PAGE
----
The Greek statesman and and general of Athens during the Golden AgePericles was said to have an abnormally large head that594px-Pericles_Pio-Clementino_Inv269_n2 can be called an elongated skull. He was descended, through his mother, from the powerful and historically influential Alcmaeonid family.

The great Greek historian, Plutarch had said this about Pericles;

“His person in other respects was well turned, but his head was disproportionably long. For this reason almost all his statues have the head covered with a helmet, the statuaries choosing, I suppose, to hide that defect.

But the Athenian poets called him Schinocephalus or onionhead,for the word schinos is sometimes used instead of scilla, a sea-onion. Cratinus, the comic writer, in his play called Chirones, has this passage:

Faction received old Time to her embraces:
Hence came a tyrant-spawn, on earth called Pericles,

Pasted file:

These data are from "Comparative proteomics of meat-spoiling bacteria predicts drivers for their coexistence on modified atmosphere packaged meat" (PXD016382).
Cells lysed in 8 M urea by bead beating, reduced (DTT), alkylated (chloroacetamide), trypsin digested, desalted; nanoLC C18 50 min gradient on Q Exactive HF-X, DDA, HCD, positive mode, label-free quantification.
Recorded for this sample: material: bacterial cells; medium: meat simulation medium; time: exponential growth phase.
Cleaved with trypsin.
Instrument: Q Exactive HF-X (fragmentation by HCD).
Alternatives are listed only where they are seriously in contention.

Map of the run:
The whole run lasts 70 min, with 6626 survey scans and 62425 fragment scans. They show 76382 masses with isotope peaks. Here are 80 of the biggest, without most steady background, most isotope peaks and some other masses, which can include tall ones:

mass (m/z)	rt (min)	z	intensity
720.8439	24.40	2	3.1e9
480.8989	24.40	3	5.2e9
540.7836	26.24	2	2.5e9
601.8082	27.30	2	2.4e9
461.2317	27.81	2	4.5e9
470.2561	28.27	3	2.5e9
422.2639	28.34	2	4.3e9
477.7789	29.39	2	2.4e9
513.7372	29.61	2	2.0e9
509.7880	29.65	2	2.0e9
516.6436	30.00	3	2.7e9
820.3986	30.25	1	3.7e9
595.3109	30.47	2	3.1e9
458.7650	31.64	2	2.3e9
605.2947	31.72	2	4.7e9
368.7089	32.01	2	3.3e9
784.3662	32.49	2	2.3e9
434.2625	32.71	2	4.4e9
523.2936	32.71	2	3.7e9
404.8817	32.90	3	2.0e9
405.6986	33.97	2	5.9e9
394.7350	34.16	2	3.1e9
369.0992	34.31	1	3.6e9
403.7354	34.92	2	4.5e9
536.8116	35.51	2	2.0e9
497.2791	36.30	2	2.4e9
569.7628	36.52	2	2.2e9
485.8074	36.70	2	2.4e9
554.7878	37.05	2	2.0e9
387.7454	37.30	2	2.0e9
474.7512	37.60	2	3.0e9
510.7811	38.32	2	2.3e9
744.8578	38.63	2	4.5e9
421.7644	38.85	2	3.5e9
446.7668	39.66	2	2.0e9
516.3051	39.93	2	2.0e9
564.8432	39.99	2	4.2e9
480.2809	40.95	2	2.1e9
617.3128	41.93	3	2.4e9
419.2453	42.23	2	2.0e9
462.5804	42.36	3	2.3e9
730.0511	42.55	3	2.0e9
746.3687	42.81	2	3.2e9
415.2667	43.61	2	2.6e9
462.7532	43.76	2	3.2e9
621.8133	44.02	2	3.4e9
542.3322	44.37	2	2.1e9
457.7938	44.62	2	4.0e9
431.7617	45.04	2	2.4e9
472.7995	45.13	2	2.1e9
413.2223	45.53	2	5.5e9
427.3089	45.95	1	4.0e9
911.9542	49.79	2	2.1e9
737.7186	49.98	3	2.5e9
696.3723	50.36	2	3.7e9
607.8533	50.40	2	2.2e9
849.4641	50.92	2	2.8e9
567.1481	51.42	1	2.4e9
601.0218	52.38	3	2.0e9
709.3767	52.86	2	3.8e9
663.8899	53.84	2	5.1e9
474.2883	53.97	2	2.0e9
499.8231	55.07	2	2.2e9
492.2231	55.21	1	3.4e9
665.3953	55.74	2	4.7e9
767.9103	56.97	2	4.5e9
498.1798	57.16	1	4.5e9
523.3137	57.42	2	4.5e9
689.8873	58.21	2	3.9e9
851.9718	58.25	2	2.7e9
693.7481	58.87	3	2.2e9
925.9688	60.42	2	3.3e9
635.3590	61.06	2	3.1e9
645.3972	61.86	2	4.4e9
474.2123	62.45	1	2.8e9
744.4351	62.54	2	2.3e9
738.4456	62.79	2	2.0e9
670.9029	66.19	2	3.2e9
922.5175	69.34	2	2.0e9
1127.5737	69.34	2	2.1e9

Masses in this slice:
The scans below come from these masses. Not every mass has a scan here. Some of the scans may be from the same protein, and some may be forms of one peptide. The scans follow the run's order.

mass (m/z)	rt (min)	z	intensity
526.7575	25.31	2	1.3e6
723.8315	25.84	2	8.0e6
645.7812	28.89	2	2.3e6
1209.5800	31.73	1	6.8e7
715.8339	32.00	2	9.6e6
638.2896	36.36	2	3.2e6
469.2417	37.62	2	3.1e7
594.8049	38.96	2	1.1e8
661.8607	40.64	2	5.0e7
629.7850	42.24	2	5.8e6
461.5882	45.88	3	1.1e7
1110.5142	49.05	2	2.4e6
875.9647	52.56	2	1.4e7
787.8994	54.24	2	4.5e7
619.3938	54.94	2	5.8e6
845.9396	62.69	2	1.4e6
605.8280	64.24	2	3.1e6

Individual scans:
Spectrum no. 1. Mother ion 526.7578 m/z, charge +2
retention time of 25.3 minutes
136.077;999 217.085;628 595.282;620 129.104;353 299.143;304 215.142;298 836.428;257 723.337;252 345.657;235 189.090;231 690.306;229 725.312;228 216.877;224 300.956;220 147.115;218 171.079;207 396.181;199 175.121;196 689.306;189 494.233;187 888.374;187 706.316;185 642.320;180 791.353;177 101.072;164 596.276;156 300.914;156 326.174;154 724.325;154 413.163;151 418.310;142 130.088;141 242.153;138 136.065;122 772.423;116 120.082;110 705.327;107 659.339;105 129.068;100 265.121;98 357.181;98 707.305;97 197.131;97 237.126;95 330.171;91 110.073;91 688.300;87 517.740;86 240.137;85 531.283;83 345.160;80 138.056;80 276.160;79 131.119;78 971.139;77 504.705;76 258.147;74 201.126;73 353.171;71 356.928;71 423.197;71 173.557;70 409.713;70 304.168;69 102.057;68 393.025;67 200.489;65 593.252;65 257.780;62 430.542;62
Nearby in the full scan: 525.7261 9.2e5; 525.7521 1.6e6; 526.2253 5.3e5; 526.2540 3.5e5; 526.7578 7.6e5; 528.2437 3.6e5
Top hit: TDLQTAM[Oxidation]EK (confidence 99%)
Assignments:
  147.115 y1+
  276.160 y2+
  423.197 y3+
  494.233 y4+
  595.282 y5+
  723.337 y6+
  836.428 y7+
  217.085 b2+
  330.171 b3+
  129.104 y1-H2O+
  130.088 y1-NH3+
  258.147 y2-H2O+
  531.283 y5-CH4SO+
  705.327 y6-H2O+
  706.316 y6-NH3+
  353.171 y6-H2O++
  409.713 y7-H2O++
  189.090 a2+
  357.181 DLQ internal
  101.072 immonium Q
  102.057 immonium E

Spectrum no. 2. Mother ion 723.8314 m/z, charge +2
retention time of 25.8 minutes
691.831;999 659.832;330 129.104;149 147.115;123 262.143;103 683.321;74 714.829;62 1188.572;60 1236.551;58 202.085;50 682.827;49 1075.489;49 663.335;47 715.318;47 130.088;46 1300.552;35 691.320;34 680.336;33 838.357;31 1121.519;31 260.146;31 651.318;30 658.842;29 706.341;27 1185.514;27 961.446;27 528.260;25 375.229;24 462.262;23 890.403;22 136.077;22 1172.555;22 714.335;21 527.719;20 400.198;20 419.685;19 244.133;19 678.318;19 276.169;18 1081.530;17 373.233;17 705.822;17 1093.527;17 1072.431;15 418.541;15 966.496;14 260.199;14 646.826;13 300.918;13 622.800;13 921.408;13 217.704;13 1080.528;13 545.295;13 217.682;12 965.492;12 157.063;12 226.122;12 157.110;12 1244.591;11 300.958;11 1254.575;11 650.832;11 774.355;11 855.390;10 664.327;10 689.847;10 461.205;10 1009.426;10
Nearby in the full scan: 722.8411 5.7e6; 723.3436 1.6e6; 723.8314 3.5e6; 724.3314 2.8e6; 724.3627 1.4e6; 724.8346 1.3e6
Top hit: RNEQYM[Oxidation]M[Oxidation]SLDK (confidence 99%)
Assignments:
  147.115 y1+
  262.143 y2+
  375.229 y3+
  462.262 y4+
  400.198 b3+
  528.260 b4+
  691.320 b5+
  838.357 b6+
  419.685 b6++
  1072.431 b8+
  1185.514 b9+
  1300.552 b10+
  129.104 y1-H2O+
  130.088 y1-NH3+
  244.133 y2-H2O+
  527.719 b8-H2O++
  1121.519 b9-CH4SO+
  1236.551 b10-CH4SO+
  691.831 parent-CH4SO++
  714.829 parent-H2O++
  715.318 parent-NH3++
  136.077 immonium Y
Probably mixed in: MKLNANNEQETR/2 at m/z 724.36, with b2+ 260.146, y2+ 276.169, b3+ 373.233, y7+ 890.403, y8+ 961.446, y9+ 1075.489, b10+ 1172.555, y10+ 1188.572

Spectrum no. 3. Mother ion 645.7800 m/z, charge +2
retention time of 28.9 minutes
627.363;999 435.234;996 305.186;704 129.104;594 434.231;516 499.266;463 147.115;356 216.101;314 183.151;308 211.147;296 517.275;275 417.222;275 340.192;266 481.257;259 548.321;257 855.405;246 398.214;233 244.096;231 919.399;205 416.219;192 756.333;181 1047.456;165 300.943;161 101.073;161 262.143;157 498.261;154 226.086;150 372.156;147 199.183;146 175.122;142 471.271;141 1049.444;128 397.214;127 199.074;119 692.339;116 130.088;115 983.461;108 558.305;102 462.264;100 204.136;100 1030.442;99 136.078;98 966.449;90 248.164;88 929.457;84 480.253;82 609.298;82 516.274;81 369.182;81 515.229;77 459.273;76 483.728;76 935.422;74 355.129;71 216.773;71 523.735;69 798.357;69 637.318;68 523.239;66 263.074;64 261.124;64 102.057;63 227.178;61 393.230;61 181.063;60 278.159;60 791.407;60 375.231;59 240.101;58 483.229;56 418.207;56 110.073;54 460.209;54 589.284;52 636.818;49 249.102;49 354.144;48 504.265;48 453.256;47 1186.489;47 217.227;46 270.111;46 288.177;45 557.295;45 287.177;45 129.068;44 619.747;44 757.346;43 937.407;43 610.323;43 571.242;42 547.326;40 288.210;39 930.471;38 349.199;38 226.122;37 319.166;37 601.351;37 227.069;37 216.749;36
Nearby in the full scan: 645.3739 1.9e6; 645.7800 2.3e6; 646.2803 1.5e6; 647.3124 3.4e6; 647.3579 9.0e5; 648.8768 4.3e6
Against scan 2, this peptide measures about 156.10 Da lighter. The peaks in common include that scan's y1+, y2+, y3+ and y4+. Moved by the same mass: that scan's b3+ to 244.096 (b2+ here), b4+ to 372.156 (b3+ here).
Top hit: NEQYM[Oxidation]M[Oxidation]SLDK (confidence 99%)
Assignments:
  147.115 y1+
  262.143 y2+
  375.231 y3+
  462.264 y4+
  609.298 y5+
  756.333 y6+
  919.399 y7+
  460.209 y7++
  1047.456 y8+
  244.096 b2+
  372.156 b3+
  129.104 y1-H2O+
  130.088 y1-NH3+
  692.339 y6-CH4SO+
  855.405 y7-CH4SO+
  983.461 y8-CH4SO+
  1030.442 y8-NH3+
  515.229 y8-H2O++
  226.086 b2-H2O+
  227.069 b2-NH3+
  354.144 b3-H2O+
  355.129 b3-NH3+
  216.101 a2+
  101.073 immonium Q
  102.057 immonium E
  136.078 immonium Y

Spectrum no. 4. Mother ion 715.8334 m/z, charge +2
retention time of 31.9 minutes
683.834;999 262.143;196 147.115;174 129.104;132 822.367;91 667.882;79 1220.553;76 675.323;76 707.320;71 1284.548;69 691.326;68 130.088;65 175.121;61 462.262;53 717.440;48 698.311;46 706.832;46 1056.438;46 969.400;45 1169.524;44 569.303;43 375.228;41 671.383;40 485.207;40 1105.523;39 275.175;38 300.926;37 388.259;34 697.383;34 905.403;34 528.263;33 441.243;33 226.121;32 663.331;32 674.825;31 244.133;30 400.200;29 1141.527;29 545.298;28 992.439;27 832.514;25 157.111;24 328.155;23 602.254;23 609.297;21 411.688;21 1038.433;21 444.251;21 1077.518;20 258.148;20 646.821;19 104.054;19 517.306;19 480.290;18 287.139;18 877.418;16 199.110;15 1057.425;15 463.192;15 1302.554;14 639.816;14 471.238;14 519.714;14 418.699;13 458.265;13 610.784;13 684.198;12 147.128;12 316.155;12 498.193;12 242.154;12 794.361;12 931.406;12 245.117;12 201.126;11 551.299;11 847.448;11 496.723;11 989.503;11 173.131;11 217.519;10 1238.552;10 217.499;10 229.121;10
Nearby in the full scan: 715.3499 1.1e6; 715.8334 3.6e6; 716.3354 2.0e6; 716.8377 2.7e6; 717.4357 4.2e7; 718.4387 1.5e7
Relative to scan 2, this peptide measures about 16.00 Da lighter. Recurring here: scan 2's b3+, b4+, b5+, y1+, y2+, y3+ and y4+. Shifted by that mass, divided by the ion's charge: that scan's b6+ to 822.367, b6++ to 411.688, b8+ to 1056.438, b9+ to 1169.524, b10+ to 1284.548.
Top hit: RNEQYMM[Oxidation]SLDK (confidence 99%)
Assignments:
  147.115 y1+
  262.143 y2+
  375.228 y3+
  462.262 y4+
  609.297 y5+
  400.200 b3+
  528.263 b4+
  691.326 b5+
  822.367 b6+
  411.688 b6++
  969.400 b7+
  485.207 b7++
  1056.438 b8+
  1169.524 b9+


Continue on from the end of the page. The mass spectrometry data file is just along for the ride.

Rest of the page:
In heaven the hcad-compeller.

And again in his Nemesis he thus addresses him,

Come, blessed Jove, the high and mighty Head,
The friend of hospitality.

And Teleclides says,

Now, in a maze of thought he ruminates
On strange expedients, while his Head, depress’d
With its own weight, sinks on his knees: and now
From the vast caverns of his brain burst forth
Storms and fierce thunders.

And Eupolis, in his Demi, asking news of all the great orators, whom he represented as ascending from the shades below, when Pericles comes up last, cries out,

Head of the tribes that haunt those spacious realms, Does he ascend?”


Plutarch’s Lives of Romulus, Lycurgus, Solon, Pericles, Cato, Pompey By Plutarch

Six of Plutarch’s Greek Lives by Plutarch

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